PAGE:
New York Mirror v. Potoker

Decision Date25 March 1958
Citation171 N.Y.S.2d 748,5 A.D.2d 423
Parties, 34 Lab.Cas. P 71,396 NEW YORK MIRROR, a Division of The Hearst Corporation, Petitioner-Respondent, and M. Michael POTOKER, Secretary-Treasurer, New York Newspaper Guild, Local 3, Respondent-Appellant.
CourtNew York Supreme Court — Appellate Division

H. Howard Ostrin, New York City, of counsel (Arthur Kamell and Eugene N. Sosnoff, New York City, with him on the brief; Cooper, Ostrin & De Varco, New York City), for respondent-appellant.

John B. Siefken, New York City, of counsel (McCauley, Henry & Brennan, New York City), for petitioner-respondent.


McNALLY, Justice.

Respondent-appellant has served upon the petitioner-respondent a demand for arbitration of the claim that the collective bargaining agreement between the parties applies to seven named photographers. The collective bargaining contract is for the period from November 1, 1956 to October 31, 1958. Petitioner-respondent opposes arbitration on the grounds that the alleged grievance or dispute is not an arbitrable issue, and is not within the scope of the arbitration clause of the agreement.

Respondent-appellant, the bargaining representative of certain employees of the petitioner-respondent, was so certified by the National Labor Relations Board in 1938. Although petitioner-respondent has employed independent photographers since June, 1924, the respondent-appellant did not assert the right of representation as to them until July 2, 1957. The collective bargaining agreement provides, in part, as follows:

'Section 3. The term 'employee' as used in this contract, does not include contributors on a free lance basis whose products, such as news stories, feature stories, cartoons, art work and photographs are purchased by the Publisher.'

The contract provisions relating to grievances and arbitration are as follows:

'Section 14--Adjustment of Disputes 'A Grievance Committee designated by the Guild shall be established to settle amicably with the Publisher or his authorized representatives all grievances arising from the application of this agreement.

'The parties agree to meet within five (5) days after notification by either side that it has a grievance open for discussion. The moving party shall state the nature of the grievance in writing in advance of the meeting.

'If the parties fail to adjust the dispute within thirty (30) days after the initiation of the grievance procedure, it shall, upon motion of either party, be referred to arbitration under the voluntary labor arbitration rules then obtaining of the American Arbitration Association. Such arbitration shall be by an arbitration board consisting of two members appointed by the Guild and two members appointed by the employer and an impartial chairman selected by the American Arbitration Association according to its rules. The Arbitration Board's award shall be final and binding.'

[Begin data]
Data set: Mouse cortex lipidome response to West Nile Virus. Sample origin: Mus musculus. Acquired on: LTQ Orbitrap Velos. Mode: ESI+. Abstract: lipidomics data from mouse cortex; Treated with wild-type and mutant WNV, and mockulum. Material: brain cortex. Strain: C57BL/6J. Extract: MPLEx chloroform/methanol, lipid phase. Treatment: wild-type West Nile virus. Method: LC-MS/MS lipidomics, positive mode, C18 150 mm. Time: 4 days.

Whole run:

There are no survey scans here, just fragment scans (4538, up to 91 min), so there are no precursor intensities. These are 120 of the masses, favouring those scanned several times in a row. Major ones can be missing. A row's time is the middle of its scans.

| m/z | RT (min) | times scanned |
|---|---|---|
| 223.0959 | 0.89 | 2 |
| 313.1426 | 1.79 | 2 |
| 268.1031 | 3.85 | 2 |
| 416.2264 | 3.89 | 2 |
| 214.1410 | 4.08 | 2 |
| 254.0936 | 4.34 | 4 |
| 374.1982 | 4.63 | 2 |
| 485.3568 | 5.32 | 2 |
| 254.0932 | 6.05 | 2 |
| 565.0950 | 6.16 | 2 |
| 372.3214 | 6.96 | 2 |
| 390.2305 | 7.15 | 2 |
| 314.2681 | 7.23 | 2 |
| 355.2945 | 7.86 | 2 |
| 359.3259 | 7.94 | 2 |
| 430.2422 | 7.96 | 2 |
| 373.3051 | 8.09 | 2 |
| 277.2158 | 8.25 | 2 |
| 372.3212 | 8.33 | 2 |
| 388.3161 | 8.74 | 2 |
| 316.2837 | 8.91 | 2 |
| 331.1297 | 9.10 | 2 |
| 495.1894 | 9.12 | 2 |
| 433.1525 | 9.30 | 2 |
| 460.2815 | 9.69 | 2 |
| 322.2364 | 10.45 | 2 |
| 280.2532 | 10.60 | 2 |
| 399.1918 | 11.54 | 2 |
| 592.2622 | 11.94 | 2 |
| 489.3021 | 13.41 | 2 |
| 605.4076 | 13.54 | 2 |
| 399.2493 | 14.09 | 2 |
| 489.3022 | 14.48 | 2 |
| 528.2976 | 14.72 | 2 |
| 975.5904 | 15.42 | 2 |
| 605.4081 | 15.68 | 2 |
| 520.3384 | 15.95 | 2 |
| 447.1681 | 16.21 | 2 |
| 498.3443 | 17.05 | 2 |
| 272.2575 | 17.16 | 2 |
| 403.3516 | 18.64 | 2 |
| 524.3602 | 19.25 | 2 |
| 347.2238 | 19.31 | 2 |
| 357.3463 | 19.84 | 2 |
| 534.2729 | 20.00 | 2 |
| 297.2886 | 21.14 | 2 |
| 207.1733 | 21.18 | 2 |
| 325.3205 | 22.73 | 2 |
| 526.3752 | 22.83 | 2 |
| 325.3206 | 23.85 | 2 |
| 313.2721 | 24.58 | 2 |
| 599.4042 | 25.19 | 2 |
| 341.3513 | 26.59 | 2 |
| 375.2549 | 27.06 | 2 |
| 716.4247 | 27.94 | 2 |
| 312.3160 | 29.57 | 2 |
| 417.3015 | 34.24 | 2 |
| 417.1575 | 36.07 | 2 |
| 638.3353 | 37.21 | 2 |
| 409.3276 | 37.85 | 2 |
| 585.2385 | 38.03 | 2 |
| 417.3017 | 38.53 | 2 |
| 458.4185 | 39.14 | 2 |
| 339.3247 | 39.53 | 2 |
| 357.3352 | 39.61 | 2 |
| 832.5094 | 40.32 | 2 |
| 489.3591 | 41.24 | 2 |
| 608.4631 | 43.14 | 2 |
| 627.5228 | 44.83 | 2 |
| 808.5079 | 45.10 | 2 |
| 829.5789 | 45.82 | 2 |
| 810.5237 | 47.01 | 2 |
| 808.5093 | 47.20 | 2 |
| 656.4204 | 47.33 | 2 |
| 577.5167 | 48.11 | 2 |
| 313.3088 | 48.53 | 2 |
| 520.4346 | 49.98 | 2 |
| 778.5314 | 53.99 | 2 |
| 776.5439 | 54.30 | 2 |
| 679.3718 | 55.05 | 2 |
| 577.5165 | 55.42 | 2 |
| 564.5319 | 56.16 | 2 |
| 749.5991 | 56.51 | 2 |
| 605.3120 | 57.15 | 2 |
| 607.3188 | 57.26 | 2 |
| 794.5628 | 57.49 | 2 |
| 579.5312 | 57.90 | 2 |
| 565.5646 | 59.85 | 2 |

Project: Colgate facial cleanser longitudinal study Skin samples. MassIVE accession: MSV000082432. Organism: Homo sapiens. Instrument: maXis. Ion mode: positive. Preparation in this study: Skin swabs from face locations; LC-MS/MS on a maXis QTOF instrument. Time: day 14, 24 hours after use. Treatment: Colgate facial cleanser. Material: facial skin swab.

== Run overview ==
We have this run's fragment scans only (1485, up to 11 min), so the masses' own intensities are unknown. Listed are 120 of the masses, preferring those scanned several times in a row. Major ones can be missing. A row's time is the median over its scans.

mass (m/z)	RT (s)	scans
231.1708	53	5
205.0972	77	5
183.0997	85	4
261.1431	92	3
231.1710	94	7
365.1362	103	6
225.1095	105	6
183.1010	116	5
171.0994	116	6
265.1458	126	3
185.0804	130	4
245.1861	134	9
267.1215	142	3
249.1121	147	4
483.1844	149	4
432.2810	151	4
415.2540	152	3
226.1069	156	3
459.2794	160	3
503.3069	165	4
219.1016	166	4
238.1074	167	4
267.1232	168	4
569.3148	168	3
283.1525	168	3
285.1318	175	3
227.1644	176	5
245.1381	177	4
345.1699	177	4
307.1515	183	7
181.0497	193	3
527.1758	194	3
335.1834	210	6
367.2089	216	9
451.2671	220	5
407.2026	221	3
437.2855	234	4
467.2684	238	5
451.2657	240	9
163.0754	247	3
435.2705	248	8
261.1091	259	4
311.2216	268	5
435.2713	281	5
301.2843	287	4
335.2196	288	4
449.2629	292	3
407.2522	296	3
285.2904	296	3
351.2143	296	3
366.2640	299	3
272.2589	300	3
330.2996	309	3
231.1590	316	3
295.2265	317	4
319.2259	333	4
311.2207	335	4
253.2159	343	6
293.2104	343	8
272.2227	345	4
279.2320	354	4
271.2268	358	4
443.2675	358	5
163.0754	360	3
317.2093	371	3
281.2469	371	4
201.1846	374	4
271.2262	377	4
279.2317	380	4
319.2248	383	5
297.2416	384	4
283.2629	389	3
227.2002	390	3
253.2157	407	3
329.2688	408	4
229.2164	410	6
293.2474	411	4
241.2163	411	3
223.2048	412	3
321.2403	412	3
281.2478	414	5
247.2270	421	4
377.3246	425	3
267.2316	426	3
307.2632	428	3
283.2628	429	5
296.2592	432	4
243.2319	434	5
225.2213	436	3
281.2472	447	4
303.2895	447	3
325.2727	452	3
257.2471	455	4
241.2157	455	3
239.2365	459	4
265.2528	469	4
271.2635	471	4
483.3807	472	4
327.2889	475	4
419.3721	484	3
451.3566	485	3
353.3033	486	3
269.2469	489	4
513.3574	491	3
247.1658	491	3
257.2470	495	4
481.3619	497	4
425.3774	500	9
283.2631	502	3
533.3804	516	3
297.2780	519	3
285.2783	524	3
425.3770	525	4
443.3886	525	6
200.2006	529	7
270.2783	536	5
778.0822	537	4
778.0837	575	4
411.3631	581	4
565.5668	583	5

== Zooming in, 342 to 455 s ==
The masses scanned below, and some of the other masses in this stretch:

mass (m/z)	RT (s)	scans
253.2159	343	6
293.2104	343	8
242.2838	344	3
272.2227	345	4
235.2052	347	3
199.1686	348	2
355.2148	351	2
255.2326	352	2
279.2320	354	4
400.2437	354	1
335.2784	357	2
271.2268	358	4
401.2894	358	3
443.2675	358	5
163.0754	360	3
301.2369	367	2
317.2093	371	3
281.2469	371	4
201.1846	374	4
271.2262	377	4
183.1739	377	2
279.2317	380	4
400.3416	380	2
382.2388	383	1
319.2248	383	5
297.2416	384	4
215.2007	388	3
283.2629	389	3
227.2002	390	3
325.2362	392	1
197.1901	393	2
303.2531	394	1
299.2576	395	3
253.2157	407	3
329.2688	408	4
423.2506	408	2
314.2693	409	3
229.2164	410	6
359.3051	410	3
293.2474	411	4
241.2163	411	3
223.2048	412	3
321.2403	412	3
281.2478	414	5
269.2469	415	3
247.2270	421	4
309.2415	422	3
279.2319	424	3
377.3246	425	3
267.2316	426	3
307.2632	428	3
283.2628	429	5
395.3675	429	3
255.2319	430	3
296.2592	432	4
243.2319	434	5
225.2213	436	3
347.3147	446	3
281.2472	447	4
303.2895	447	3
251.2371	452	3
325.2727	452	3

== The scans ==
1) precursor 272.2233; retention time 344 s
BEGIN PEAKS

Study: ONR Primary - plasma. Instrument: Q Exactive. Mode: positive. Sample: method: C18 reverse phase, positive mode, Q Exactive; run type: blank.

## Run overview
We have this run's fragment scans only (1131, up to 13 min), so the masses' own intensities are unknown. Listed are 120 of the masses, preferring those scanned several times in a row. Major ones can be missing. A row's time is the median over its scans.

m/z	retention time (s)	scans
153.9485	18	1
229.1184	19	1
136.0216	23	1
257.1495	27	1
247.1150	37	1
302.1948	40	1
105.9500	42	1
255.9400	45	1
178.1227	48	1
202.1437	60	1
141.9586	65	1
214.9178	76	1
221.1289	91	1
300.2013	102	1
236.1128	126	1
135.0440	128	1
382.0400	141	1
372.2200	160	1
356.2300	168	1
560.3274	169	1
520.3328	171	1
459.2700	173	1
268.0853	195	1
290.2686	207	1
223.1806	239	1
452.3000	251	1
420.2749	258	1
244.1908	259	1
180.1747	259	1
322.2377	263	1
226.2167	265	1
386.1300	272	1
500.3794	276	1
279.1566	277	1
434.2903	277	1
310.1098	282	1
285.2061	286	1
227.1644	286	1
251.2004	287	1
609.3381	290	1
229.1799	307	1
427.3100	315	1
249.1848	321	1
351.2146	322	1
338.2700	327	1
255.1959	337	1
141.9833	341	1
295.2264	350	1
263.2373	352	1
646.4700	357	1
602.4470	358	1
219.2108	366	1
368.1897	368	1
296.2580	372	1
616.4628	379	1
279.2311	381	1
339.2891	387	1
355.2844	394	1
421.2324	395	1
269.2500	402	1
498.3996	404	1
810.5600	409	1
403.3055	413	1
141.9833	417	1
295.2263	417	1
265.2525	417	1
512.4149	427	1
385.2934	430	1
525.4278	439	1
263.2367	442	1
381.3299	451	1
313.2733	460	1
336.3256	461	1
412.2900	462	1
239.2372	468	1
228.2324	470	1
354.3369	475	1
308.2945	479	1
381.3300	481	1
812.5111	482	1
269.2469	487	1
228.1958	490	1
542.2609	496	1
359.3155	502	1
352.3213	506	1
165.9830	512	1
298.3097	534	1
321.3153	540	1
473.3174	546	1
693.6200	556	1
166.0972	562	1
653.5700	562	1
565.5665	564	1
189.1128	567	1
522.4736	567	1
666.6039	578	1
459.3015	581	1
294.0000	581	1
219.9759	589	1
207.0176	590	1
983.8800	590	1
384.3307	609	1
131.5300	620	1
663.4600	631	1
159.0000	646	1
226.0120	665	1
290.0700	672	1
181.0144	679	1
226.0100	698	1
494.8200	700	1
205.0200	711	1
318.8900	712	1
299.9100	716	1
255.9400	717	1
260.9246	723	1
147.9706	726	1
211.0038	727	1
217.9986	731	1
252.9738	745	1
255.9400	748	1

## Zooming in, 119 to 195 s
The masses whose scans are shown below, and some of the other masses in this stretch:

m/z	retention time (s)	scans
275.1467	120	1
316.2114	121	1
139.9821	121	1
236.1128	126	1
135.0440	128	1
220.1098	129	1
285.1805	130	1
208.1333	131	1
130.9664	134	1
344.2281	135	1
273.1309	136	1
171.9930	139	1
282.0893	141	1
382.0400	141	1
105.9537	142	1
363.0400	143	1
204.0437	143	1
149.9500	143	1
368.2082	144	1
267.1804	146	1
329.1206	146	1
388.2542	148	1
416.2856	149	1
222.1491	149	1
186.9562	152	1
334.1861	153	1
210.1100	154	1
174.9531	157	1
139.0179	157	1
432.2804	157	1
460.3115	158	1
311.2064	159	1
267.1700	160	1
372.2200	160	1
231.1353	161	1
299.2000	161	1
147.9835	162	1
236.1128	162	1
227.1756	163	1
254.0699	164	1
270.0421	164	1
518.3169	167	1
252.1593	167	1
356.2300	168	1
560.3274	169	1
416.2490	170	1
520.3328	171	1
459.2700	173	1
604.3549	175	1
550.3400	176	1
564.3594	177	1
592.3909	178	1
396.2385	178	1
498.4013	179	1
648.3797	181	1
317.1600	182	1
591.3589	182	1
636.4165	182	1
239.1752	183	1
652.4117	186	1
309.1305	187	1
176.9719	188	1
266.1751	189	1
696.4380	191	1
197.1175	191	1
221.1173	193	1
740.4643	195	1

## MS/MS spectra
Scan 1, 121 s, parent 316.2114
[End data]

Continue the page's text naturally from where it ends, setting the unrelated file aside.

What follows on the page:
The petition alleges and the respondent-appellant does not dispute the following facts: The content of section 3 has been in all collective bargaining contracts between the parties since 1938. The photographers involved furnish photographs to the petitioner which it may or may not purchase. The photographers purchase their own cameras and supplies for which they are not reimbursed; they are not covered by workmen's compensation, unemployment insurance or withholding income tax; they submit to petitioner their own bills for the photographs; they own, operate, insure and maintain the automobiles used by them in obtaining photographs; they have no definite hours of work for the petitioner and are not required to report for work at any time; and they receive no hourly, daily, weekly or any guaranteed compensation and their names are not on the petitioner's payroll. Petitioner-respondent is not concerned with the means whereby the photographs are taken but concerns itself solely with the end product, that is, the photographs taken and submitted to it.

The respondent-appellant, on the other hand, asserting that the seven photographers are not free lance photographers, adverts to the following:

'(a) The Employer makes direct assignments to some, or all of these individuals from the desk, often over a two-way radio.

'(b) During the month of August one of these individuals had more pictures printed in the New York Mirror than did any admitted employee photographer.

'(c) Some, or all of these individuals have two-way radios in their cars for which they are required to have Police Department permits. These permits will not be issued unless the persons seeking them hold press cards and present certification from the editor that they represent the newspaper.

'(d) Some, or all of these individuals also hold highly cherished special parking cards issued by the Police Department to those persons whose names appear on a select list furnished by the Employer.